The strange thing is that very few people were aware that women were marginalized in Tibet and then brought to the forefront after the Chinese occupation. You realize it reading through Sky Train. Most tellingly in the story of a Rinpoche who refuses to travel in the company of women, despite being accompanied by the woman’s husband and son as well. He calls the husband aside to tell him this and the result is that the family ends up being separated as the husband tries to escort the Rinpoche safely to the Indian border and the Chinese move in and arrest the two women, sisters, who share the same husband.
Canyon Sam is a third generation Chinese American who visited China in an attempt to discover her roots. However she found it a cold country and, instead, was drawn to Tibet. There she met a woman called Tashi in the post office who invited her home with genuine friendliness. Intrigued by Tibet, she became an activist and delved into the way the Chinese occupation and the Cultural Revolution had affected lives, documenting horrifying tales of torture and survival throughout the 1990s.
She returned to Lhasa two decades later to find the famous sky train in operation and a modernized city with high rises and shopping malls blocking the mountain views that the Tibetans had so painstakingly preserved. However Tashi and her family are as welcoming as ever and though the excesses of the Cultural Revolution are over, they have other irritations to deal with in their daily lives. Like the harassment of officials ready to levy fines for perceived insults that many Indian readers may find familiar. Or the influx of cheap Chinese beer which has created a race of drunks and undermined the young people, much in the same way that the native Americans were bought over by alcohol by settlers in America.
Tashi’s family has expanded to include a Chinese brother in law. Which implies that the next generation has its influx of Chinese blood mingling with the Tibetan and that perhaps one day pure bred Tibetans may be a thing of the past. As Canyon Sam stands on the roof with the brother in law to watch Chinese fireworks exploding across Lhasa greeting the Chinese New Year, she realizes that none of the other Tibetan family members are there.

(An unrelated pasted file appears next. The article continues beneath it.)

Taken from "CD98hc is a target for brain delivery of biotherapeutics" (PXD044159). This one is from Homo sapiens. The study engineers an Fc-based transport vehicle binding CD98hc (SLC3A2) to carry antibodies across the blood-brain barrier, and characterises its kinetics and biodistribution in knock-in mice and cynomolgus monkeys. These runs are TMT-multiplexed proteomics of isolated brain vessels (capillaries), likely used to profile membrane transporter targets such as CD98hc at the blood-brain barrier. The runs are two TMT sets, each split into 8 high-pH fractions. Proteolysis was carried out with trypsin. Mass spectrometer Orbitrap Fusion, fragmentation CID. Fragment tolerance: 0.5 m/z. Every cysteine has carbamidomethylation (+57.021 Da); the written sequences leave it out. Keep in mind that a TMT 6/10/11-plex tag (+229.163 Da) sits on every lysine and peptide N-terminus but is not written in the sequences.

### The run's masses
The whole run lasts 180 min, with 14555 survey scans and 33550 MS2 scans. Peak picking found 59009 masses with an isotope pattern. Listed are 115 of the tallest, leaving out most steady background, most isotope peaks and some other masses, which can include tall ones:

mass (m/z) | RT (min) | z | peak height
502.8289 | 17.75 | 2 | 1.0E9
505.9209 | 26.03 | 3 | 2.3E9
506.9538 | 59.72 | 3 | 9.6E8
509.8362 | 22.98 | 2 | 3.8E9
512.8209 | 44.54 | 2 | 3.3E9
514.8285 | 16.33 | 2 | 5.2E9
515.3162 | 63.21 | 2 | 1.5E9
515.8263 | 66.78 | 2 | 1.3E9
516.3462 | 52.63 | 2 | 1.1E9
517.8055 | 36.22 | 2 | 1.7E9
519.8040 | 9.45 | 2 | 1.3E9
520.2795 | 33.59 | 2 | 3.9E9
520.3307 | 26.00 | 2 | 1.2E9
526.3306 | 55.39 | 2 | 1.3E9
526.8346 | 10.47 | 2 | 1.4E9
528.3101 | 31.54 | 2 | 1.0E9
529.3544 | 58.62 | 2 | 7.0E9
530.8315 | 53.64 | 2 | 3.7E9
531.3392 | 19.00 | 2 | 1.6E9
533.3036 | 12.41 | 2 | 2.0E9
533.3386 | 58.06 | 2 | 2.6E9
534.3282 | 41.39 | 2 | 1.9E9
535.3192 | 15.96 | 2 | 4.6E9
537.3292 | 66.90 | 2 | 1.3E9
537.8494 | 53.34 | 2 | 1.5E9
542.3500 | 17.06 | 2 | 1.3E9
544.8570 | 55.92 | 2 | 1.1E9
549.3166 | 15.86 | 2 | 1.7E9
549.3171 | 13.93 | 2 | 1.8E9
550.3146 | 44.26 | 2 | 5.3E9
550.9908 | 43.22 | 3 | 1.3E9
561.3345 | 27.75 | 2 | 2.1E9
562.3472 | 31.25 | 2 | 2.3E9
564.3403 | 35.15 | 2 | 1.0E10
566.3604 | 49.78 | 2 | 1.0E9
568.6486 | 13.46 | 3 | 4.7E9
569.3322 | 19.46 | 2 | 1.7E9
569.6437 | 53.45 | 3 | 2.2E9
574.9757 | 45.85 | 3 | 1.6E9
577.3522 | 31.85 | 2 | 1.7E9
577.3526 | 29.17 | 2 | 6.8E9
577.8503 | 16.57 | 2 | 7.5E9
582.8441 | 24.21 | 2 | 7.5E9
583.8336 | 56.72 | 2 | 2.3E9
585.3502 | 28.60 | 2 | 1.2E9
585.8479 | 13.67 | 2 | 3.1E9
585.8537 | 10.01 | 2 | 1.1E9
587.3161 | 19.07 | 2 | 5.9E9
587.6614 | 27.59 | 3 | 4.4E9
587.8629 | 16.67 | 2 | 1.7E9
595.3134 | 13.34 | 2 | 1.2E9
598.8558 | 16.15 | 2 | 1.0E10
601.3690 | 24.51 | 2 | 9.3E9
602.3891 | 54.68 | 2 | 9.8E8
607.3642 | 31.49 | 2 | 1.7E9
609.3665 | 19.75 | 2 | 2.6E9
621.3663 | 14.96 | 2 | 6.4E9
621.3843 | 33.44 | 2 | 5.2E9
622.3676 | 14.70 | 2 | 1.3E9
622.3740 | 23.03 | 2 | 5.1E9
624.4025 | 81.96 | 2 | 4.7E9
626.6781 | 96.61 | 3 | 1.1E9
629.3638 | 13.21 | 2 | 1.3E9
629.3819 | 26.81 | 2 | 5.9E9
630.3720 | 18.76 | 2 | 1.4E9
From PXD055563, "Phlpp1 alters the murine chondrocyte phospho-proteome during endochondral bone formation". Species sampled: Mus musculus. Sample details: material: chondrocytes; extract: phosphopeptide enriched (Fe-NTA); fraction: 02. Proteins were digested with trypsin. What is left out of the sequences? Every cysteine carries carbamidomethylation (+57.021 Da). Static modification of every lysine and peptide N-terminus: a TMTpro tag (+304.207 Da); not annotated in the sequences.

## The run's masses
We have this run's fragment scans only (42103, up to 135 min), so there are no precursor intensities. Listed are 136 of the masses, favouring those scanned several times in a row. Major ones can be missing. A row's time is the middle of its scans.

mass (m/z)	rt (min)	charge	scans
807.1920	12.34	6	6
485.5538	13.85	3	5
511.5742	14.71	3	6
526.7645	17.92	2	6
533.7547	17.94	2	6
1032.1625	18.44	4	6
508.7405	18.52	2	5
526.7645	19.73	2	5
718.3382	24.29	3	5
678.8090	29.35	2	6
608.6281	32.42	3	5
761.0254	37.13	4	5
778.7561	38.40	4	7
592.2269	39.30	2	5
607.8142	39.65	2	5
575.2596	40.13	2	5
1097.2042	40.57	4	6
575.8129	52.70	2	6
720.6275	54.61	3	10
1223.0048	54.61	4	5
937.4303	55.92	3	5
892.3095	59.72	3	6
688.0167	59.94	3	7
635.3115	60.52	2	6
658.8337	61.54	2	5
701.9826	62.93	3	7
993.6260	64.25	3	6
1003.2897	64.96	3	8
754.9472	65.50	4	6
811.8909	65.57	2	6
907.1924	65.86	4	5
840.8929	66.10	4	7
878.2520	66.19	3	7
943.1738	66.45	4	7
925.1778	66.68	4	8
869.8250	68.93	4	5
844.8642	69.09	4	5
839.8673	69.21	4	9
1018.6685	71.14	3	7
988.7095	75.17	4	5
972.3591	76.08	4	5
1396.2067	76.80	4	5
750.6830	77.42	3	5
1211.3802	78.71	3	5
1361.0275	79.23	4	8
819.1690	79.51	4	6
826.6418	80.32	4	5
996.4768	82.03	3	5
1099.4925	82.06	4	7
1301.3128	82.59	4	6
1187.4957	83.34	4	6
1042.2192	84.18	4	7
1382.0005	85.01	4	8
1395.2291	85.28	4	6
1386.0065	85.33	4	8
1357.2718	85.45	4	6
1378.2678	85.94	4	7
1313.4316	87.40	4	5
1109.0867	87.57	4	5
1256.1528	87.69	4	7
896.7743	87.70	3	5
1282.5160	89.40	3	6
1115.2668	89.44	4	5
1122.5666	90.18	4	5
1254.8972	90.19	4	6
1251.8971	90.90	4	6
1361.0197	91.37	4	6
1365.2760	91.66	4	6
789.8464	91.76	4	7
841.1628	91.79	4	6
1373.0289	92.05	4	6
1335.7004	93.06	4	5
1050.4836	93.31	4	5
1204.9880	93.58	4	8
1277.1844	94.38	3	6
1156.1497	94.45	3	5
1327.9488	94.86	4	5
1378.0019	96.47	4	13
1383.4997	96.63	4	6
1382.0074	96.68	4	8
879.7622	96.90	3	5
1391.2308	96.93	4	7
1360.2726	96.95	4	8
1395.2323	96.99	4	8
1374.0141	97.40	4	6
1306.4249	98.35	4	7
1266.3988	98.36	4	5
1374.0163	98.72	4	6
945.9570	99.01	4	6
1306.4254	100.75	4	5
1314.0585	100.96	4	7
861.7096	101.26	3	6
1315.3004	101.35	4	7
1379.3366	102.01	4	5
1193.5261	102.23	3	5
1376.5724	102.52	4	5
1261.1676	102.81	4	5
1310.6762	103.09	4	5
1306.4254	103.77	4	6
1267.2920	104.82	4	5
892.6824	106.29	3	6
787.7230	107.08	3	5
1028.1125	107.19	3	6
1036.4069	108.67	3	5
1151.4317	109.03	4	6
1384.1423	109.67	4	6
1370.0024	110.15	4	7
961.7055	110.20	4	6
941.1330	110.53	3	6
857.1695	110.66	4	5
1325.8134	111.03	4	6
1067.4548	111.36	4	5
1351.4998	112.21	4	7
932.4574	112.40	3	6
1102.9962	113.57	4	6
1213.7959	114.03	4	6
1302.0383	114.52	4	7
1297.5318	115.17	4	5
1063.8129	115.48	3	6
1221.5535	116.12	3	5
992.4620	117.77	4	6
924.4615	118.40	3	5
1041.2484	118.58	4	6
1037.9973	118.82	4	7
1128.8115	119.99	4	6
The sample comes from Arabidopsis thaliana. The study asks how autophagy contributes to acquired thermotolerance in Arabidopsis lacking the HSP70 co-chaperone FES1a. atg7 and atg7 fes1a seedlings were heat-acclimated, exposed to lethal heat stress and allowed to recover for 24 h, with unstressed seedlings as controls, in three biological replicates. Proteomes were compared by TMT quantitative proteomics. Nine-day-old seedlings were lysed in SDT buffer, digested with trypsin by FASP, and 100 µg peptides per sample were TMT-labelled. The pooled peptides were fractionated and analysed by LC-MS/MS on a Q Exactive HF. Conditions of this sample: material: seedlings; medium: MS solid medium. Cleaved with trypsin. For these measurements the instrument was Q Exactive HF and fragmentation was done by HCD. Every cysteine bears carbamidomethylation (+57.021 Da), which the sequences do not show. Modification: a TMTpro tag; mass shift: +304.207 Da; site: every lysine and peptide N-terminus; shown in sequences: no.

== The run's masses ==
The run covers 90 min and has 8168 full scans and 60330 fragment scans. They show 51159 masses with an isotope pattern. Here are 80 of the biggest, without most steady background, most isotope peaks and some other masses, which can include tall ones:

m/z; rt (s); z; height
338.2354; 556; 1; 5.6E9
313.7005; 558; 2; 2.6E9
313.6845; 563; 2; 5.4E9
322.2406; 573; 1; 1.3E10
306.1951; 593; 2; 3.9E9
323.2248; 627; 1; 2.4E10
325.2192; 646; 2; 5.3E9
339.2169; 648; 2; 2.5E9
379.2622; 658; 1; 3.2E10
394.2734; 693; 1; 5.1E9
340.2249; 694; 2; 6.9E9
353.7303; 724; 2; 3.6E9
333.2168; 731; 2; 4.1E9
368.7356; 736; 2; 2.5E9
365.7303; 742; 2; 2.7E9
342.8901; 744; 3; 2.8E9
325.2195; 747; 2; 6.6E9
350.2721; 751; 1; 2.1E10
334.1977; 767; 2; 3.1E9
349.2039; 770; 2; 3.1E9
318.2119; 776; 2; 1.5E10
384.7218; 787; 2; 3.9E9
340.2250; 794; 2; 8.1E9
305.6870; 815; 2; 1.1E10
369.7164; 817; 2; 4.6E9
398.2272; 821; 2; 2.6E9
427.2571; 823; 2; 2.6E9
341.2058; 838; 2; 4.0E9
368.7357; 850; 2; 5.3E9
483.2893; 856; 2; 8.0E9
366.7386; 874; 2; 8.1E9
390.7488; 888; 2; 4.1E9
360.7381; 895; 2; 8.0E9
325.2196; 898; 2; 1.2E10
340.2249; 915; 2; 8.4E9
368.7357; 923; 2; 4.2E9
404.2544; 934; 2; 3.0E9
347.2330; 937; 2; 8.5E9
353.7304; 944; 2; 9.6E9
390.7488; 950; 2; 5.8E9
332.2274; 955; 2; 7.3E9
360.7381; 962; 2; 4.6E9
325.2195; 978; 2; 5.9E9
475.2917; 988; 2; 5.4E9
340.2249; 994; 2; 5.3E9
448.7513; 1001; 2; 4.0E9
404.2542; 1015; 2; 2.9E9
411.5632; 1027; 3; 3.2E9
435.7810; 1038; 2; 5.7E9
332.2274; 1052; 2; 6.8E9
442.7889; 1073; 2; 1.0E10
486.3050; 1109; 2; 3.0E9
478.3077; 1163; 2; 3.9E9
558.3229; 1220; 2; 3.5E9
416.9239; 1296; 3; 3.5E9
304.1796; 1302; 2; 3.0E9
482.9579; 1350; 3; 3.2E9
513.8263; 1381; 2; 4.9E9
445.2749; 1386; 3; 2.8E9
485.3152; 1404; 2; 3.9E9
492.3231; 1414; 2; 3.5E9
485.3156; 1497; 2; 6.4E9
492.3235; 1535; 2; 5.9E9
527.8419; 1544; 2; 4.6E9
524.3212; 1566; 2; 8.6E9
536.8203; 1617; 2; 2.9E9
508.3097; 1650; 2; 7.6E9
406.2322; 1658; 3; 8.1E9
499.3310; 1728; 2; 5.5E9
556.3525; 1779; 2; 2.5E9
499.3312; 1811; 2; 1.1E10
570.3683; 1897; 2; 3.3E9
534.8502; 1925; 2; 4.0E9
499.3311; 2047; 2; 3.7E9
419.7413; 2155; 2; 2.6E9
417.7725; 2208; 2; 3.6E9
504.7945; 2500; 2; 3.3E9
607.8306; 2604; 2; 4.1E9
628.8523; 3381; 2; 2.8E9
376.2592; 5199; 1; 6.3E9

Tibetan simplicity and religious fervor has, it is obvious, lost out to Chinese materialism. And there is the anti Dalai Lama feeling which is encouraged, though monasteries still exist. The age old holy Jorekang, however is now surrounded by a ‘hellacious’ market and tourists bustling in search of souvenirs.
One by one, Canyon Sam revisits the women whose stories she collected earlier and discovers that the women have survived in different ways, one by looking after Tibetan orphans in Dharamsala, another by migrating officially to China after years in Australia. All the women agree that after the men fled Lhasa they acquired a new strength. This in the face of the fact that one of the Tibetan words for woman translates as ‘low birth’. Some of the women cook, drink tea and organize rowdy reunions with their former prison inmates. The upper class ladies are more focused and serious, concentrating on cooking and activism instead of leading lives where ‘every day was a Sunday’, spent in visiting friends and drinking chang.
Because the story of Tibet is told through the lives of women, it is a more intimate, fascinating account, though it tends to travel backwards and forwards in time a little more than is comfortable.
Oddly enough, given the subject, the most involving part of the book is set in Dharamsala where Canyon Sam tries to carry out an errand set her by Tashi, which involves handing over a gift to the Dalai Lama. In the jostling growing mess surrounding a prayer meeting she finds herself discriminated against for being Chinese by suspicious Tibetans. Perhaps the conclusion some readers may reach is that it is not possible for a world to be as entirely black and white as Canyon Sam tries to paint it. There are shades of grey somewhere.
Sky Train – Tibetan Women on the Edge of History by Canyon Sam
Published by Tranquebar in India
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